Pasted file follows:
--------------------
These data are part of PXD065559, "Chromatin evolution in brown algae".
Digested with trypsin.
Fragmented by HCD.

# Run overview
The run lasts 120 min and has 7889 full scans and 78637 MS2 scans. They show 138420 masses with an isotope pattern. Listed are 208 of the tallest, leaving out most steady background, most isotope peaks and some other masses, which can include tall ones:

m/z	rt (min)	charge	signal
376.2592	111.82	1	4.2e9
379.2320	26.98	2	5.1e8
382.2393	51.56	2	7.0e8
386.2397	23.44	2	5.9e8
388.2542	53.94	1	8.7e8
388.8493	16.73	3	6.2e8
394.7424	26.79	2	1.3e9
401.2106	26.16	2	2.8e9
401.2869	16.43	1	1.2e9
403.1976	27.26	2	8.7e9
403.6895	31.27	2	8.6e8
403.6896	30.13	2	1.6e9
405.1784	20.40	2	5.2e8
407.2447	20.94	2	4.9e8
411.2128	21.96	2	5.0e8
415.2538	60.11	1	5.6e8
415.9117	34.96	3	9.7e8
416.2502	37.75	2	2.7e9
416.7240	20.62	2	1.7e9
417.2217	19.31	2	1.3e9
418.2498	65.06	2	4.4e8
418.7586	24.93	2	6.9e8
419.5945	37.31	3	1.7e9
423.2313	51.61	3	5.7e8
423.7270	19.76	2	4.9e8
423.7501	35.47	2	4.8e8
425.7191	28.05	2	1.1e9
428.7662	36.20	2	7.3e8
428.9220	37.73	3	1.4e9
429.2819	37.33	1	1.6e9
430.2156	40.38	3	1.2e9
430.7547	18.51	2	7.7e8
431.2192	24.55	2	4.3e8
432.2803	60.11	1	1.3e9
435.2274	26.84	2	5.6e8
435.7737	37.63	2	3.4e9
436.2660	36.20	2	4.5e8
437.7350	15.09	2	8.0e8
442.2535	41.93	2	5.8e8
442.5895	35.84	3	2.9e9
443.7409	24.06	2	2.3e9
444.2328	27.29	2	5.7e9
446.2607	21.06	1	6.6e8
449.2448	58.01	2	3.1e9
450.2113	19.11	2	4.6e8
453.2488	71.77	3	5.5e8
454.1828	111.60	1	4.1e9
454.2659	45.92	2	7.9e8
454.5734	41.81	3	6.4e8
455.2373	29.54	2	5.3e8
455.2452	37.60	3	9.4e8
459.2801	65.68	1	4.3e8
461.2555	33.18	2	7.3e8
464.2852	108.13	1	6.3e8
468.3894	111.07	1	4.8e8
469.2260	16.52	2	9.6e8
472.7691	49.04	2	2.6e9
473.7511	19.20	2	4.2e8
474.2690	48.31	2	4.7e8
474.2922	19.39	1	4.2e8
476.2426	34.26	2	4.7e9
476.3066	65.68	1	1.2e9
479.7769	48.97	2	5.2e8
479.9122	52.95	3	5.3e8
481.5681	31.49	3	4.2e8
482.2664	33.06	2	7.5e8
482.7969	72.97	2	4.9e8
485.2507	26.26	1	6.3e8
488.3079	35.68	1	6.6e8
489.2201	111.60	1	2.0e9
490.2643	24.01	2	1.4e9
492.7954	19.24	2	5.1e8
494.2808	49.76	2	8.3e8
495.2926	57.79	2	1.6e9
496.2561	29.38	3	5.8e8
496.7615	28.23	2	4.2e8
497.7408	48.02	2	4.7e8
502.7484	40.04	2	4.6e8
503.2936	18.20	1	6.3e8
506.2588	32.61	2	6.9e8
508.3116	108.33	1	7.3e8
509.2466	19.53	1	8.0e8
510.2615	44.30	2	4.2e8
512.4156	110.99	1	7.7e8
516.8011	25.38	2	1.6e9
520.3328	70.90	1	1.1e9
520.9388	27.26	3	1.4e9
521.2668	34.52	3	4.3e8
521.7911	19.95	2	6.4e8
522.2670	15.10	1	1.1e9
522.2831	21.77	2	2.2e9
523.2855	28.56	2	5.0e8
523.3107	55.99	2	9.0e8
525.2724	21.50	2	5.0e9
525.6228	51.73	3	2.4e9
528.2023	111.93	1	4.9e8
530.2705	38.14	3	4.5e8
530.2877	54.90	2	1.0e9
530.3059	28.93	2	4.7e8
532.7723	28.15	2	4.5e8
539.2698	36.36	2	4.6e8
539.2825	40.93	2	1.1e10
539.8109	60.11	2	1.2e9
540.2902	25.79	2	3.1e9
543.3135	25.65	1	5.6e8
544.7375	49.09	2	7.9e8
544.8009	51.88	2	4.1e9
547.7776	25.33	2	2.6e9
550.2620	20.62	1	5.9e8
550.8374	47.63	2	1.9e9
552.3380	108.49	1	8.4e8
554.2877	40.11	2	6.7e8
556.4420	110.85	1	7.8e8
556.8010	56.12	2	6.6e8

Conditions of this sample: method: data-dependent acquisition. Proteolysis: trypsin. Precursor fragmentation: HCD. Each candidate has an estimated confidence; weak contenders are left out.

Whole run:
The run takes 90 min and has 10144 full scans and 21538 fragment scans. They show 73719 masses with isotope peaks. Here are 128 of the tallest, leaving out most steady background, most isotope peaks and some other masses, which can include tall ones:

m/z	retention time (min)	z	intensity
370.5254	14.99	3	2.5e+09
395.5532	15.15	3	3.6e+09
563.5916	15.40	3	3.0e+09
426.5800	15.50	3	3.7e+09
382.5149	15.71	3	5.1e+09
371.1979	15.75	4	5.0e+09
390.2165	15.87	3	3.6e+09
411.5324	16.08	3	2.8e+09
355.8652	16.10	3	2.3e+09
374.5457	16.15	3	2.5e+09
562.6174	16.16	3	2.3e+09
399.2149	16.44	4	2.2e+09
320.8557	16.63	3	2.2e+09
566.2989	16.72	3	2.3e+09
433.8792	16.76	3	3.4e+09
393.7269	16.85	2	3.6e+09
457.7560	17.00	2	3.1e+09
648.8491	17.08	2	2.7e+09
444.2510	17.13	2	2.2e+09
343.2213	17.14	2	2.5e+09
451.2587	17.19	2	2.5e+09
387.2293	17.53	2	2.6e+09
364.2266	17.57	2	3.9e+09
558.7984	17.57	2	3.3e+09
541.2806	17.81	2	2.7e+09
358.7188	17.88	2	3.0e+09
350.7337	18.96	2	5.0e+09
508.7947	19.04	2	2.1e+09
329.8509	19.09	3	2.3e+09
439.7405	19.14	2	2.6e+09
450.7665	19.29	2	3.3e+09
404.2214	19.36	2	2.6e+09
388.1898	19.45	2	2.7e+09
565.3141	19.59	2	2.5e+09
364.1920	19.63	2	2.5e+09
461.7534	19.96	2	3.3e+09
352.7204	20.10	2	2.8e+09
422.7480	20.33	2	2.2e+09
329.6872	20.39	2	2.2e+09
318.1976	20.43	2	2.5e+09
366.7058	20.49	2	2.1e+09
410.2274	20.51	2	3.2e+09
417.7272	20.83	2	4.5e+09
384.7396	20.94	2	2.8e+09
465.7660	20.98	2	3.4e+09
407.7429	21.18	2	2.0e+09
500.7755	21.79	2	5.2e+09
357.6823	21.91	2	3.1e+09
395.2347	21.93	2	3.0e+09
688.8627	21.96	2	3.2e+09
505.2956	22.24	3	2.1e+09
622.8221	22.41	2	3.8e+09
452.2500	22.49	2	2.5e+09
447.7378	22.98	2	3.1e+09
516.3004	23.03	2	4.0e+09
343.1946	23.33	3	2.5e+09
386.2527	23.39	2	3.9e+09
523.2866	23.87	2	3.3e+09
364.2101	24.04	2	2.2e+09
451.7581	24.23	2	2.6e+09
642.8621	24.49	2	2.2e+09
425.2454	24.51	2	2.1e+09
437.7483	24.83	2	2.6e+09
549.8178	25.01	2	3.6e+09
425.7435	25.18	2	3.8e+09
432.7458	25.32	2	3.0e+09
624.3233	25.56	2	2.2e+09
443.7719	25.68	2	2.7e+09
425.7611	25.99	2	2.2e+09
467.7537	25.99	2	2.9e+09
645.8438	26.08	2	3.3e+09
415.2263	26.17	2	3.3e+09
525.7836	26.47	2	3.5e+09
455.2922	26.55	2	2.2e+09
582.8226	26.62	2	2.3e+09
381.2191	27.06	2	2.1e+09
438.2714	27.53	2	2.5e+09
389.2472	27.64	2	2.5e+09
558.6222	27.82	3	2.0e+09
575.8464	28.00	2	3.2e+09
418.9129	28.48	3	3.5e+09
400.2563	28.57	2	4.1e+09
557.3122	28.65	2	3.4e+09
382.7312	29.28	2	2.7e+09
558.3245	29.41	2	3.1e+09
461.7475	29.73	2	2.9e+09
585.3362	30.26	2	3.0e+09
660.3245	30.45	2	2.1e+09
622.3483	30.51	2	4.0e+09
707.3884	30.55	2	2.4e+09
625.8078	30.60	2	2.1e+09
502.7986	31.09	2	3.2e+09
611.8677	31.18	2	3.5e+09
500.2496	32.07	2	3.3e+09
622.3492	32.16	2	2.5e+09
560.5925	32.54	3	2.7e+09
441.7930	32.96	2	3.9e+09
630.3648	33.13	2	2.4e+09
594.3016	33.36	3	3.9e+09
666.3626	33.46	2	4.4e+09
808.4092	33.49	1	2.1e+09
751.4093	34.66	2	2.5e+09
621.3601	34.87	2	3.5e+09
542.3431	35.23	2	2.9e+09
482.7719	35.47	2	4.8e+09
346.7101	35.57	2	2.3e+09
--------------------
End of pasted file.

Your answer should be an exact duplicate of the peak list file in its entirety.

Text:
These data are part of PXD065559, "Chromatin evolution in brown algae".
Digested with trypsin.
Fragmented by HCD.

# Run overview
The run lasts 120 min and has 7889 full scans and 78637 MS2 scans. They show 138420 masses with an isotope pattern. Listed are 208 of the tallest, leaving out most steady background, most isotope peaks and some other masses, which can include tall ones:

m/z	rt (min)	charge	signal
376.2592	111.82	1	4.2e9
379.2320	26.98	2	5.1e8
382.2393	51.56	2	7.0e8
386.2397	23.44	2	5.9e8
388.2542	53.94	1	8.7e8
388.8493	16.73	3	6.2e8
394.7424	26.79	2	1.3e9
401.2106	26.16	2	2.8e9
401.2869	16.43	1	1.2e9
403.1976	27.26	2	8.7e9
403.6895	31.27	2	8.6e8
403.6896	30.13	2	1.6e9
405.1784	20.40	2	5.2e8
407.2447	20.94	2	4.9e8
411.2128	21.96	2	5.0e8
415.2538	60.11	1	5.6e8
415.9117	34.96	3	9.7e8
416.2502	37.75	2	2.7e9
416.7240	20.62	2	1.7e9
417.2217	19.31	2	1.3e9
418.2498	65.06	2	4.4e8
418.7586	24.93	2	6.9e8
419.5945	37.31	3	1.7e9
423.2313	51.61	3	5.7e8
423.7270	19.76	2	4.9e8
423.7501	35.47	2	4.8e8
425.7191	28.05	2	1.1e9
428.7662	36.20	2	7.3e8
428.9220	37.73	3	1.4e9
429.2819	37.33	1	1.6e9
430.2156	40.38	3	1.2e9
430.7547	18.51	2	7.7e8
431.2192	24.55	2	4.3e8
432.2803	60.11	1	1.3e9
435.2274	26.84	2	5.6e8
435.7737	37.63	2	3.4e9
436.2660	36.20	2	4.5e8
437.7350	15.09	2	8.0e8
442.2535	41.93	2	5.8e8
442.5895	35.84	3	2.9e9
443.7409	24.06	2	2.3e9
444.2328	27.29	2	5.7e9
446.2607	21.06	1	6.6e8
449.2448	58.01	2	3.1e9
450.2113	19.11	2	4.6e8
453.2488	71.77	3	5.5e8
454.1828	111.60	1	4.1e9
454.2659	45.92	2	7.9e8
454.5734	41.81	3	6.4e8
455.2373	29.54	2	5.3e8
455.2452	37.60	3	9.4e8
459.2801	65.68	1	4.3e8
461.2555	33.18	2	7.3e8
464.2852	108.13	1	6.3e8
468.3894	111.07	1	4.8e8
469.2260	16.52	2	9.6e8
472.7691	49.04	2	2.6e9
473.7511	19.20	2	4.2e8
474.2690	48.31	2	4.7e8
474.2922	19.39	1	4.2e8
476.2426	34.26	2	4.7e9
476.3066	65.68	1	1.2e9
479.7769	48.97	2	5.2e8
479.9122	52.95	3	5.3e8
481.5681	31.49	3	4.2e8
482.2664	33.06	2	7.5e8
482.7969	72.97	2	4.9e8
485.2507	26.26	1	6.3e8
488.3079	35.68	1	6.6e8
489.2201	111.60	1	2.0e9
490.2643	24.01	2	1.4e9
492.7954	19.24	2	5.1e8
494.2808	49.76	2	8.3e8
495.2926	57.79	2	1.6e9
496.2561	29.38	3	5.8e8
496.7615	28.23	2	4.2e8
497.7408	48.02	2	4.7e8
502.7484	40.04	2	4.6e8
503.2936	18.20	1	6.3e8
506.2588	32.61	2	6.9e8
508.3116	108.33	1	7.3e8
509.2466	19.53	1	8.0e8
510.2615	44.30	2	4.2e8
512.4156	110.99	1	7.7e8
516.8011	25.38	2	1.6e9
520.3328	70.90	1	1.1e9
520.9388	27.26	3	1.4e9
521.2668	34.52	3	4.3e8
521.7911	19.95	2	6.4e8
522.2670	15.10	1	1.1e9
522.2831	21.77	2	2.2e9
523.2855	28.56	2	5.0e8
523.3107	55.99	2	9.0e8
525.2724	21.50	2	5.0e9
525.6228	51.73	3	2.4e9
528.2023	111.93	1	4.9e8
530.2705	38.14	3	4.5e8
530.2877	54.90	2	1.0e9
530.3059	28.93	2	4.7e8
532.7723	28.15	2	4.5e8
539.2698	36.36	2	4.6e8
539.2825	40.93	2	1.1e10
539.8109	60.11	2	1.2e9
540.2902	25.79	2	3.1e9
543.3135	25.65	1	5.6e8
544.7375	49.09	2	7.9e8
544.8009	51.88	2	4.1e9
547.7776	25.33	2	2.6e9
550.2620	20.62	1	5.9e8
550.8374	47.63	2	1.9e9
552.3380	108.49	1	8.4e8
554.2877	40.11	2	6.7e8
556.4420	110.85	1	7.8e8
556.8010	56.12	2	6.6e8

Conditions of this sample: method: data-dependent acquisition. Proteolysis: trypsin. Precursor fragmentation: HCD. Each candidate has an estimated confidence; weak contenders are left out.

Whole run:
The run takes 90 min and has 10144 full scans and 21538 fragment scans. They show 73719 masses with isotope peaks. Here are 128 of the tallest, leaving out most steady background, most isotope peaks and some other masses, which can include tall ones:

m/z	retention time (min)	z	intensity
370.5254	14.99	3	2.5e+09
395.5532	15.15	3	3.6e+09
563.5916	15.40	3	3.0e+09
426.5800	15.50	3	3.7e+09
382.5149	15.71	3	5.1e+09
371.1979	15.75	4	5.0e+09
390.2165	15.87	3	3.6e+09
411.5324	16.08	3	2.8e+09
355.8652	16.10	3	2.3e+09
374.5457	16.15	3	2.5e+09
562.6174	16.16	3	2.3e+09
399.2149	16.44	4	2.2e+09
320.8557	16.63	3	2.2e+09
566.2989	16.72	3	2.3e+09
433.8792	16.76	3	3.4e+09
393.7269	16.85	2	3.6e+09
457.7560	17.00	2	3.1e+09
648.8491	17.08	2	2.7e+09
444.2510	17.13	2	2.2e+09
343.2213	17.14	2	2.5e+09
451.2587	17.19	2	2.5e+09
387.2293	17.53	2	2.6e+09
364.2266	17.57	2	3.9e+09
558.7984	17.57	2	3.3e+09
541.2806	17.81	2	2.7e+09
358.7188	17.88	2	3.0e+09
350.7337	18.96	2	5.0e+09
508.7947	19.04	2	2.1e+09
329.8509	19.09	3	2.3e+09
439.7405	19.14	2	2.6e+09
450.7665	19.29	2	3.3e+09
404.2214	19.36	2	2.6e+09
388.1898	19.45	2	2.7e+09
565.3141	19.59	2	2.5e+09
364.1920	19.63	2	2.5e+09
461.7534	19.96	2	3.3e+09
352.7204	20.10	2	2.8e+09
422.7480	20.33	2	2.2e+09
329.6872	20.39	2	2.2e+09
318.1976	20.43	2	2.5e+09
366.7058	20.49	2	2.1e+09
410.2274	20.51	2	3.2e+09
417.7272	20.83	2	4.5e+09
384.7396	20.94	2	2.8e+09
465.7660	20.98	2	3.4e+09
407.7429	21.18	2	2.0e+09
500.7755	21.79	2	5.2e+09
357.6823	21.91	2	3.1e+09
395.2347	21.93	2	3.0e+09
688.8627	21.96	2	3.2e+09
505.2956	22.24	3	2.1e+09
622.8221	22.41	2	3.8e+09
452.2500	22.49	2	2.5e+09
447.7378	22.98	2	3.1e+09
516.3004	23.03	2	4.0e+09
343.1946	23.33	3	2.5e+09
386.2527	23.39	2	3.9e+09
523.2866	23.87	2	3.3e+09
364.2101	24.04	2	2.2e+09
451.7581	24.23	2	2.6e+09
642.8621	24.49	2	2.2e+09
425.2454	24.51	2	2.1e+09
437.7483	24.83	2	2.6e+09
549.8178	25.01	2	3.6e+09
425.7435	25.18	2	3.8e+09
432.7458	25.32	2	3.0e+09
624.3233	25.56	2	2.2e+09
443.7719	25.68	2	2.7e+09
425.7611	25.99	2	2.2e+09
467.7537	25.99	2	2.9e+09
645.8438	26.08	2	3.3e+09
415.2263	26.17	2	3.3e+09
525.7836	26.47	2	3.5e+09
455.2922	26.55	2	2.2e+09
582.8226	26.62	2	2.3e+09
381.2191	27.06	2	2.1e+09
438.2714	27.53	2	2.5e+09
389.2472	27.64	2	2.5e+09
558.6222	27.82	3	2.0e+09
575.8464	28.00	2	3.2e+09
418.9129	28.48	3	3.5e+09
400.2563	28.57	2	4.1e+09
557.3122	28.65	2	3.4e+09
382.7312	29.28	2	2.7e+09
558.3245	29.41	2	3.1e+09
461.7475	29.73	2	2.9e+09
585.3362	30.26	2	3.0e+09
660.3245	30.45	2	2.1e+09
622.3483	30.51	2	4.0e+09
707.3884	30.55	2	2.4e+09
625.8078	30.60	2	2.1e+09
502.7986	31.09	2	3.2e+09
611.8677	31.18	2	3.5e+09
500.2496	32.07	2	3.3e+09
622.3492	32.16	2	2.5e+09
560.5925	32.54	3	2.7e+09
441.7930	32.96	2	3.9e+09
630.3648	33.13	2	2.4e+09
594.3016	33.36	3	3.9e+09
666.3626	33.46	2	4.4e+09
808.4092	33.49	1	2.1e+09
751.4093	34.66	2	2.5e+09
621.3601	34.87	2	3.5e+09
542.3431	35.23	2	2.9e+09
482.7719	35.47	2	4.8e+09
346.7101	35.57	2	2.3e+09